the end of an era
Confession. I wrote yesterday’s and today’s posts as one long post and then went ahead and split it in two. Not because I was knackered and trying to cheat the system. I was thinking of you, dear readers, thinking you’d prefer hors d’oeuvres to a massive entrée. Much easier to digest this way, I think you’ll agree. Plus I needed time to go through the 2,547 photos that I snapped with my Canon PowerShot A510 from 2005 to 2008, which took me down memory lane, which was a much longer trip than I intended to take and now here we are, 10pm on a Thursday, which is way past my bedtime so I’m thinking that not only am I serving you hors d’oeuvres, I’m serving up those crappy ones that everyone leaves on the platter because I don’t even think I have the energy to edit this post, y’all. Here’s the platter, here’s a jar of pickled onions and some deviled eggs. I’m afraid that Martha’s fancy appetisers will have to wait another day.
A cabin in the woods, Halifax, Nova Scotia
Winter 2003/Winter 2004
Soundtrack: Tool – Aenima
In December, we moved out of Sally’s place and into a log cabin at the bottom of a wooded dell. It was a small cabin — one bedroom, a bathroom with a plastic shower curtain that kind of stuck to you, a cramped kitchen, a breakfast nook and a living room. I’m struggling to remember if we had a wood stove. Something tells me there was a wood stove. Or at least, there should have been. Or at least, there used to be, where the breakfast nook now was. The water smelled of sulfur, which meant that the entire cabin reeked of rotten eggs anytime anyone took a shower. But we hadn’t lived alone, just the two of us, in over a year so our little gingerbread house felt like the Taj Mahal. It was quaint and cozy and just what we needed for a fresh start. A place to get us through our rough patch.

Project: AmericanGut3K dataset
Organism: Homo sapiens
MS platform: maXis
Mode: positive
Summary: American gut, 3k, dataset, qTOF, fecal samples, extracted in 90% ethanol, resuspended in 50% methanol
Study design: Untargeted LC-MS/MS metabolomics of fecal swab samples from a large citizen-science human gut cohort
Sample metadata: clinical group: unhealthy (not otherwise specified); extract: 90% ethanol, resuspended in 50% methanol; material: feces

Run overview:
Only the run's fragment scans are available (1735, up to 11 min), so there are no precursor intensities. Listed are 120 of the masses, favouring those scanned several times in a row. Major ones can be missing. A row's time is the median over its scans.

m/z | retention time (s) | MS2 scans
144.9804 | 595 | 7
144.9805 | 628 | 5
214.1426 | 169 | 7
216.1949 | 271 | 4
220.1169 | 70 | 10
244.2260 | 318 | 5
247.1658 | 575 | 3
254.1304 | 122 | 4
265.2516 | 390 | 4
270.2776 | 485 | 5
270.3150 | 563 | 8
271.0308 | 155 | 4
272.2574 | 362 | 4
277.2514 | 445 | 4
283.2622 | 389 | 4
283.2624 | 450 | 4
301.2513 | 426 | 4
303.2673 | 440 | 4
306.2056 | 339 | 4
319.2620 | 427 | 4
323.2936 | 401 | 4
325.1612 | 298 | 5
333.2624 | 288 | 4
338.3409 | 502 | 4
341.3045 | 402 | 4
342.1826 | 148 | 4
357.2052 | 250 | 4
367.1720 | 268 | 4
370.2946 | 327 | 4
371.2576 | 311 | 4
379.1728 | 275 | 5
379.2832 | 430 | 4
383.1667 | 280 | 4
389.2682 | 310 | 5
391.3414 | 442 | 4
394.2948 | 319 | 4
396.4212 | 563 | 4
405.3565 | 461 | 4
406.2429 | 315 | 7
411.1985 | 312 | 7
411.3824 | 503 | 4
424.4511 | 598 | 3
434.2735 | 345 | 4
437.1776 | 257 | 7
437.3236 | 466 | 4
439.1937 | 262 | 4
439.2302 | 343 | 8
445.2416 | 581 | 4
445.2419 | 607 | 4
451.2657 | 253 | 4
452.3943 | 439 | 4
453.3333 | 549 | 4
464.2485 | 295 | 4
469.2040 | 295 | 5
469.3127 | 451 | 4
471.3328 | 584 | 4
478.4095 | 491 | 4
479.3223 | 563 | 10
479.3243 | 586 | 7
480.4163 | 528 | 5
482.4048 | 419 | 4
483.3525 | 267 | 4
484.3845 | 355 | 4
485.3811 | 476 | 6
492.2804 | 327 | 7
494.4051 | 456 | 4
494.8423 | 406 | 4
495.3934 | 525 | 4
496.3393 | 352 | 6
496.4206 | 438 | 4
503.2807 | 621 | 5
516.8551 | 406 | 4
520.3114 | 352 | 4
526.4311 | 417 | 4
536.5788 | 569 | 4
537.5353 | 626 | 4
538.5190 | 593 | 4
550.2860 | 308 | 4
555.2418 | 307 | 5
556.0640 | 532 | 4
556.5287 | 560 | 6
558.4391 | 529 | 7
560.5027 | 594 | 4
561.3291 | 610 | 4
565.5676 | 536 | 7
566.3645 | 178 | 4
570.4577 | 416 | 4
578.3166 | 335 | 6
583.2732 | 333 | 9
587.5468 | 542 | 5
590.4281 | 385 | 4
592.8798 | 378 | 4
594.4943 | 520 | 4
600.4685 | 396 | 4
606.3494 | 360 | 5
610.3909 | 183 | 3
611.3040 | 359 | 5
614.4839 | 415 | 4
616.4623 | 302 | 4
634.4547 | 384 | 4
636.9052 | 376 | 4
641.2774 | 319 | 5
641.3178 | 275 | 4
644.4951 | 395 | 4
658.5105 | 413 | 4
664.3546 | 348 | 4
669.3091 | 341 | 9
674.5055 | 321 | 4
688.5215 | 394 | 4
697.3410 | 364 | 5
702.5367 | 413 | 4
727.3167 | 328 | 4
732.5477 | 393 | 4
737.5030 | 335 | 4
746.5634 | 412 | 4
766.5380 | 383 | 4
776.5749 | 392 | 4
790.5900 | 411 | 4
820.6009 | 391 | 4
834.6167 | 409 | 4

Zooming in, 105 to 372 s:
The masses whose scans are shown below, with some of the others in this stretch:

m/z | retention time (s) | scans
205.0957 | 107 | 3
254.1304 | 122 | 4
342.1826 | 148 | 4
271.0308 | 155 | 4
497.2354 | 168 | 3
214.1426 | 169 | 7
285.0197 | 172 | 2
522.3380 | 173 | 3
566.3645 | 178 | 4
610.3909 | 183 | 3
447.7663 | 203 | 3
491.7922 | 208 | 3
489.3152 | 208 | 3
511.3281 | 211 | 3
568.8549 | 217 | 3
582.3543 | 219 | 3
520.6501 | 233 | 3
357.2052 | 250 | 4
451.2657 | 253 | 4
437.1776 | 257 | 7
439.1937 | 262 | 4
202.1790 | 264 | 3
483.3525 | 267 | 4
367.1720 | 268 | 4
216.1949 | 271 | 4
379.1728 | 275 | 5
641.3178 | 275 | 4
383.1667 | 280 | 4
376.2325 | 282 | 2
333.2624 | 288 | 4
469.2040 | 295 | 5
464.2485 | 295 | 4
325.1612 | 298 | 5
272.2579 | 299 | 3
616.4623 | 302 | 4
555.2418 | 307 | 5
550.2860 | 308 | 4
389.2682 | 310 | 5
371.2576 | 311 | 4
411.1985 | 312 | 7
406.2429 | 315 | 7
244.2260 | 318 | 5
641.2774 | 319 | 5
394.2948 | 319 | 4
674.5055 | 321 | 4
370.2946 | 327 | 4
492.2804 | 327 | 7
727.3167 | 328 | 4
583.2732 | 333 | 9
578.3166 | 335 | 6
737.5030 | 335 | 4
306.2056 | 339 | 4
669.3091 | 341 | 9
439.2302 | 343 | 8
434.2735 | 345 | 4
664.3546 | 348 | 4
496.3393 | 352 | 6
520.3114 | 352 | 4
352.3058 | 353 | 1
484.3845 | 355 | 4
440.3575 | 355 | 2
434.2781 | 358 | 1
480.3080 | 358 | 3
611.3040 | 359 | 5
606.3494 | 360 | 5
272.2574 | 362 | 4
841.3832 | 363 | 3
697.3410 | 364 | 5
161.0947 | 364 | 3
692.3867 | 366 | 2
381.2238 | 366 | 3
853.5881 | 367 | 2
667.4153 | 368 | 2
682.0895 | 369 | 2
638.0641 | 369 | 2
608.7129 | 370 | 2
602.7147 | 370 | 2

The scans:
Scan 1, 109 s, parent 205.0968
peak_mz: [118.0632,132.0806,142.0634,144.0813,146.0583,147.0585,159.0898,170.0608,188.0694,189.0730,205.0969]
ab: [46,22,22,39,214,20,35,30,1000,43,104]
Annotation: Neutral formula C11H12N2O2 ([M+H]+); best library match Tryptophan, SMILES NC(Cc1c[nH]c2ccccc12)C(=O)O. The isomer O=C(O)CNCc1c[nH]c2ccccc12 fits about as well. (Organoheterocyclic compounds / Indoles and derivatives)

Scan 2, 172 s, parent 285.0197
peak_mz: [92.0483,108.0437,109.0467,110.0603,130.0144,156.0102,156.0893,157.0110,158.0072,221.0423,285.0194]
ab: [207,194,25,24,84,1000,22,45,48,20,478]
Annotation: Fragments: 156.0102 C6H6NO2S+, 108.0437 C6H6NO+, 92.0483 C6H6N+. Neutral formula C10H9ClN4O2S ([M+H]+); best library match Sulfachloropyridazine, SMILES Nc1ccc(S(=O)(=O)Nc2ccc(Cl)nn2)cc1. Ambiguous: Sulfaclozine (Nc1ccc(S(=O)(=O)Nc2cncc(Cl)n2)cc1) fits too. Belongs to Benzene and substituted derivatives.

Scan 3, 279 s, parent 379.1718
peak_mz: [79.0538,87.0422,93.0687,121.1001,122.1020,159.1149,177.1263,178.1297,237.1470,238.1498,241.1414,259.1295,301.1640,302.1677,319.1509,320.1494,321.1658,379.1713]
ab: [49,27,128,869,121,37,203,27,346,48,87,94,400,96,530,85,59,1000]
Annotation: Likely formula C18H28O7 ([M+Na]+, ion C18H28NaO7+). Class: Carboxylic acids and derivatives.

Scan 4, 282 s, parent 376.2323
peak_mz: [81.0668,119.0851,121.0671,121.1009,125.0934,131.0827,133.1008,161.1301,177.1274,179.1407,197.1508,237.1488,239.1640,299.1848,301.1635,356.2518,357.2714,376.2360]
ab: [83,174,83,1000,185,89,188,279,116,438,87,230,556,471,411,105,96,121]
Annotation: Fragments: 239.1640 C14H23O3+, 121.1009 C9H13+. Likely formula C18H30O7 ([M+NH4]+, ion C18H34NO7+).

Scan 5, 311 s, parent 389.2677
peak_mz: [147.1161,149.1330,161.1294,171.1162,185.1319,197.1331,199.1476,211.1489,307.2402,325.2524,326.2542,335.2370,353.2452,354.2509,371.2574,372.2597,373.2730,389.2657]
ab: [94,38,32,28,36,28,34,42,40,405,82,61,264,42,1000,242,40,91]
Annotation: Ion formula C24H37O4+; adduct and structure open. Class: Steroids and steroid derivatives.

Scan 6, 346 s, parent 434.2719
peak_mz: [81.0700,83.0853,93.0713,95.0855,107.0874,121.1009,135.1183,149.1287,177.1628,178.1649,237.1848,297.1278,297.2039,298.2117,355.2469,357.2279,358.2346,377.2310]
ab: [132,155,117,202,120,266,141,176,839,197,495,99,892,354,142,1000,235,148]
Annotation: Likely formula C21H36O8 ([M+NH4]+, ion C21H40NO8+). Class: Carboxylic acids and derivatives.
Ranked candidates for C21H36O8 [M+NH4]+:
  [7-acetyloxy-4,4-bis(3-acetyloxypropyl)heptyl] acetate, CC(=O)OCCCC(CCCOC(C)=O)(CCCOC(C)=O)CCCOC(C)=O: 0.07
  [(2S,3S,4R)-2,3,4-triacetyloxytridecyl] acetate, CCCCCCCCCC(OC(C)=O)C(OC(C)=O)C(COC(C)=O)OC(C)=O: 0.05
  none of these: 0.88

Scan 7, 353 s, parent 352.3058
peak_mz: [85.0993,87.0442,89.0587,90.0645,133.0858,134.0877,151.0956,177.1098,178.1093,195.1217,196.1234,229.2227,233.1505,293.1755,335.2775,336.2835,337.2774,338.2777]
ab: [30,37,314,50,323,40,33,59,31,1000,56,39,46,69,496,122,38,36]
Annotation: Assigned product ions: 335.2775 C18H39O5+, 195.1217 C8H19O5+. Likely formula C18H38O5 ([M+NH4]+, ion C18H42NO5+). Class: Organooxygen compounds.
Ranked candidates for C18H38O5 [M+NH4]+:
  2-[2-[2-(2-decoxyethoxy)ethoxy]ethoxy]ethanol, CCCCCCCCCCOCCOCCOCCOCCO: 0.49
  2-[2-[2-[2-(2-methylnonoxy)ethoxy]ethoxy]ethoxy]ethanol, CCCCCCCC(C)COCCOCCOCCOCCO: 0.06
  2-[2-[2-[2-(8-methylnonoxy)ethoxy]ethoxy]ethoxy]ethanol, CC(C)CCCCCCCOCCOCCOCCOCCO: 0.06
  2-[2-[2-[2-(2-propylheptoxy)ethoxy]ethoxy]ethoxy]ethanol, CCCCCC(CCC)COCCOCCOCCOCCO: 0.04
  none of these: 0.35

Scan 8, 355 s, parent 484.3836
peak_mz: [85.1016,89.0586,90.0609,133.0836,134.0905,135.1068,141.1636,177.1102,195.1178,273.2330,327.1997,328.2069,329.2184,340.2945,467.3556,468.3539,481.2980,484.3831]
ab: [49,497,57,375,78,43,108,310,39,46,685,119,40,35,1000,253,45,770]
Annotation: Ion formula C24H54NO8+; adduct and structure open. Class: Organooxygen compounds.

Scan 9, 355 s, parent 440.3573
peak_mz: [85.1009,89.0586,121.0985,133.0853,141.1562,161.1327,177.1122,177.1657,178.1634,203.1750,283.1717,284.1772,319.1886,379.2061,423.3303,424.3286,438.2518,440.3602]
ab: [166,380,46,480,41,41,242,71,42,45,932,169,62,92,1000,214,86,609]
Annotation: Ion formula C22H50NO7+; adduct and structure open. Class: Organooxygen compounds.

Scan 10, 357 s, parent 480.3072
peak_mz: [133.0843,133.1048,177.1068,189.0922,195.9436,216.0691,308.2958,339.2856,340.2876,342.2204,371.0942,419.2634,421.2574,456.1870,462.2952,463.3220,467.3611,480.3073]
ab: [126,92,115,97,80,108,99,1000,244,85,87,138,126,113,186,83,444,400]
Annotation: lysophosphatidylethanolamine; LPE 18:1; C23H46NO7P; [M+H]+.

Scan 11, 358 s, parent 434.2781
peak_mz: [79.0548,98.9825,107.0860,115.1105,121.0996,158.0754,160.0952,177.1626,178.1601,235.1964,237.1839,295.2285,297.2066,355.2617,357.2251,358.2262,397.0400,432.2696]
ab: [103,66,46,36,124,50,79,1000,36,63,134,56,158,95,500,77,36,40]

I made a lot of samosas and did hundreds of sun salutations in that cabin. I missed my sisters and my cousin something fierce and so I watched every single episode of every single season of Sex and the City, in an effort to feel closer to them. I chopped a lot of wood (at least I think I did). I ate a lot of cookies and popped a lot of popcorn and had a lot of deep conversations with K (which usually led to more cookies and more popcorn). I got high on mushrooms in that cabin and burst into tears while listening to Tool (a strange story for another day) and ate pot cookies that left me feeling like there was a sniper in the woods out to get me. That was the last time I did either of those drugs. I was getting too old for them then and I’m definitely too old for them now.
A friend of ours came to live with us that winter, having been through a nasty divorce. He bunked in the pint-sized loft space overlooking the living room. Each week, we’d move all the furniture to the edge of the living room, set out three mats and he’d lead us through a yoga practice. After a couple of months, he left for Jamaica, at which point K’s brother took his place in the loft. The cabin had never been intended for more than one person. We were now three, plus a dog, plus the occasional visit from B’s girlfriend, cramped in there tighter than passengers on an Air Ryan flight. We desperately needed more space and so we moved up the hill into a two-bedroom house with ocean view.
While the view was lovely, the mushrooms growing in the corner of the living room not so much. All that damp rolling off the ocean down below and the towering pine trees up above was prime conditions for fungi.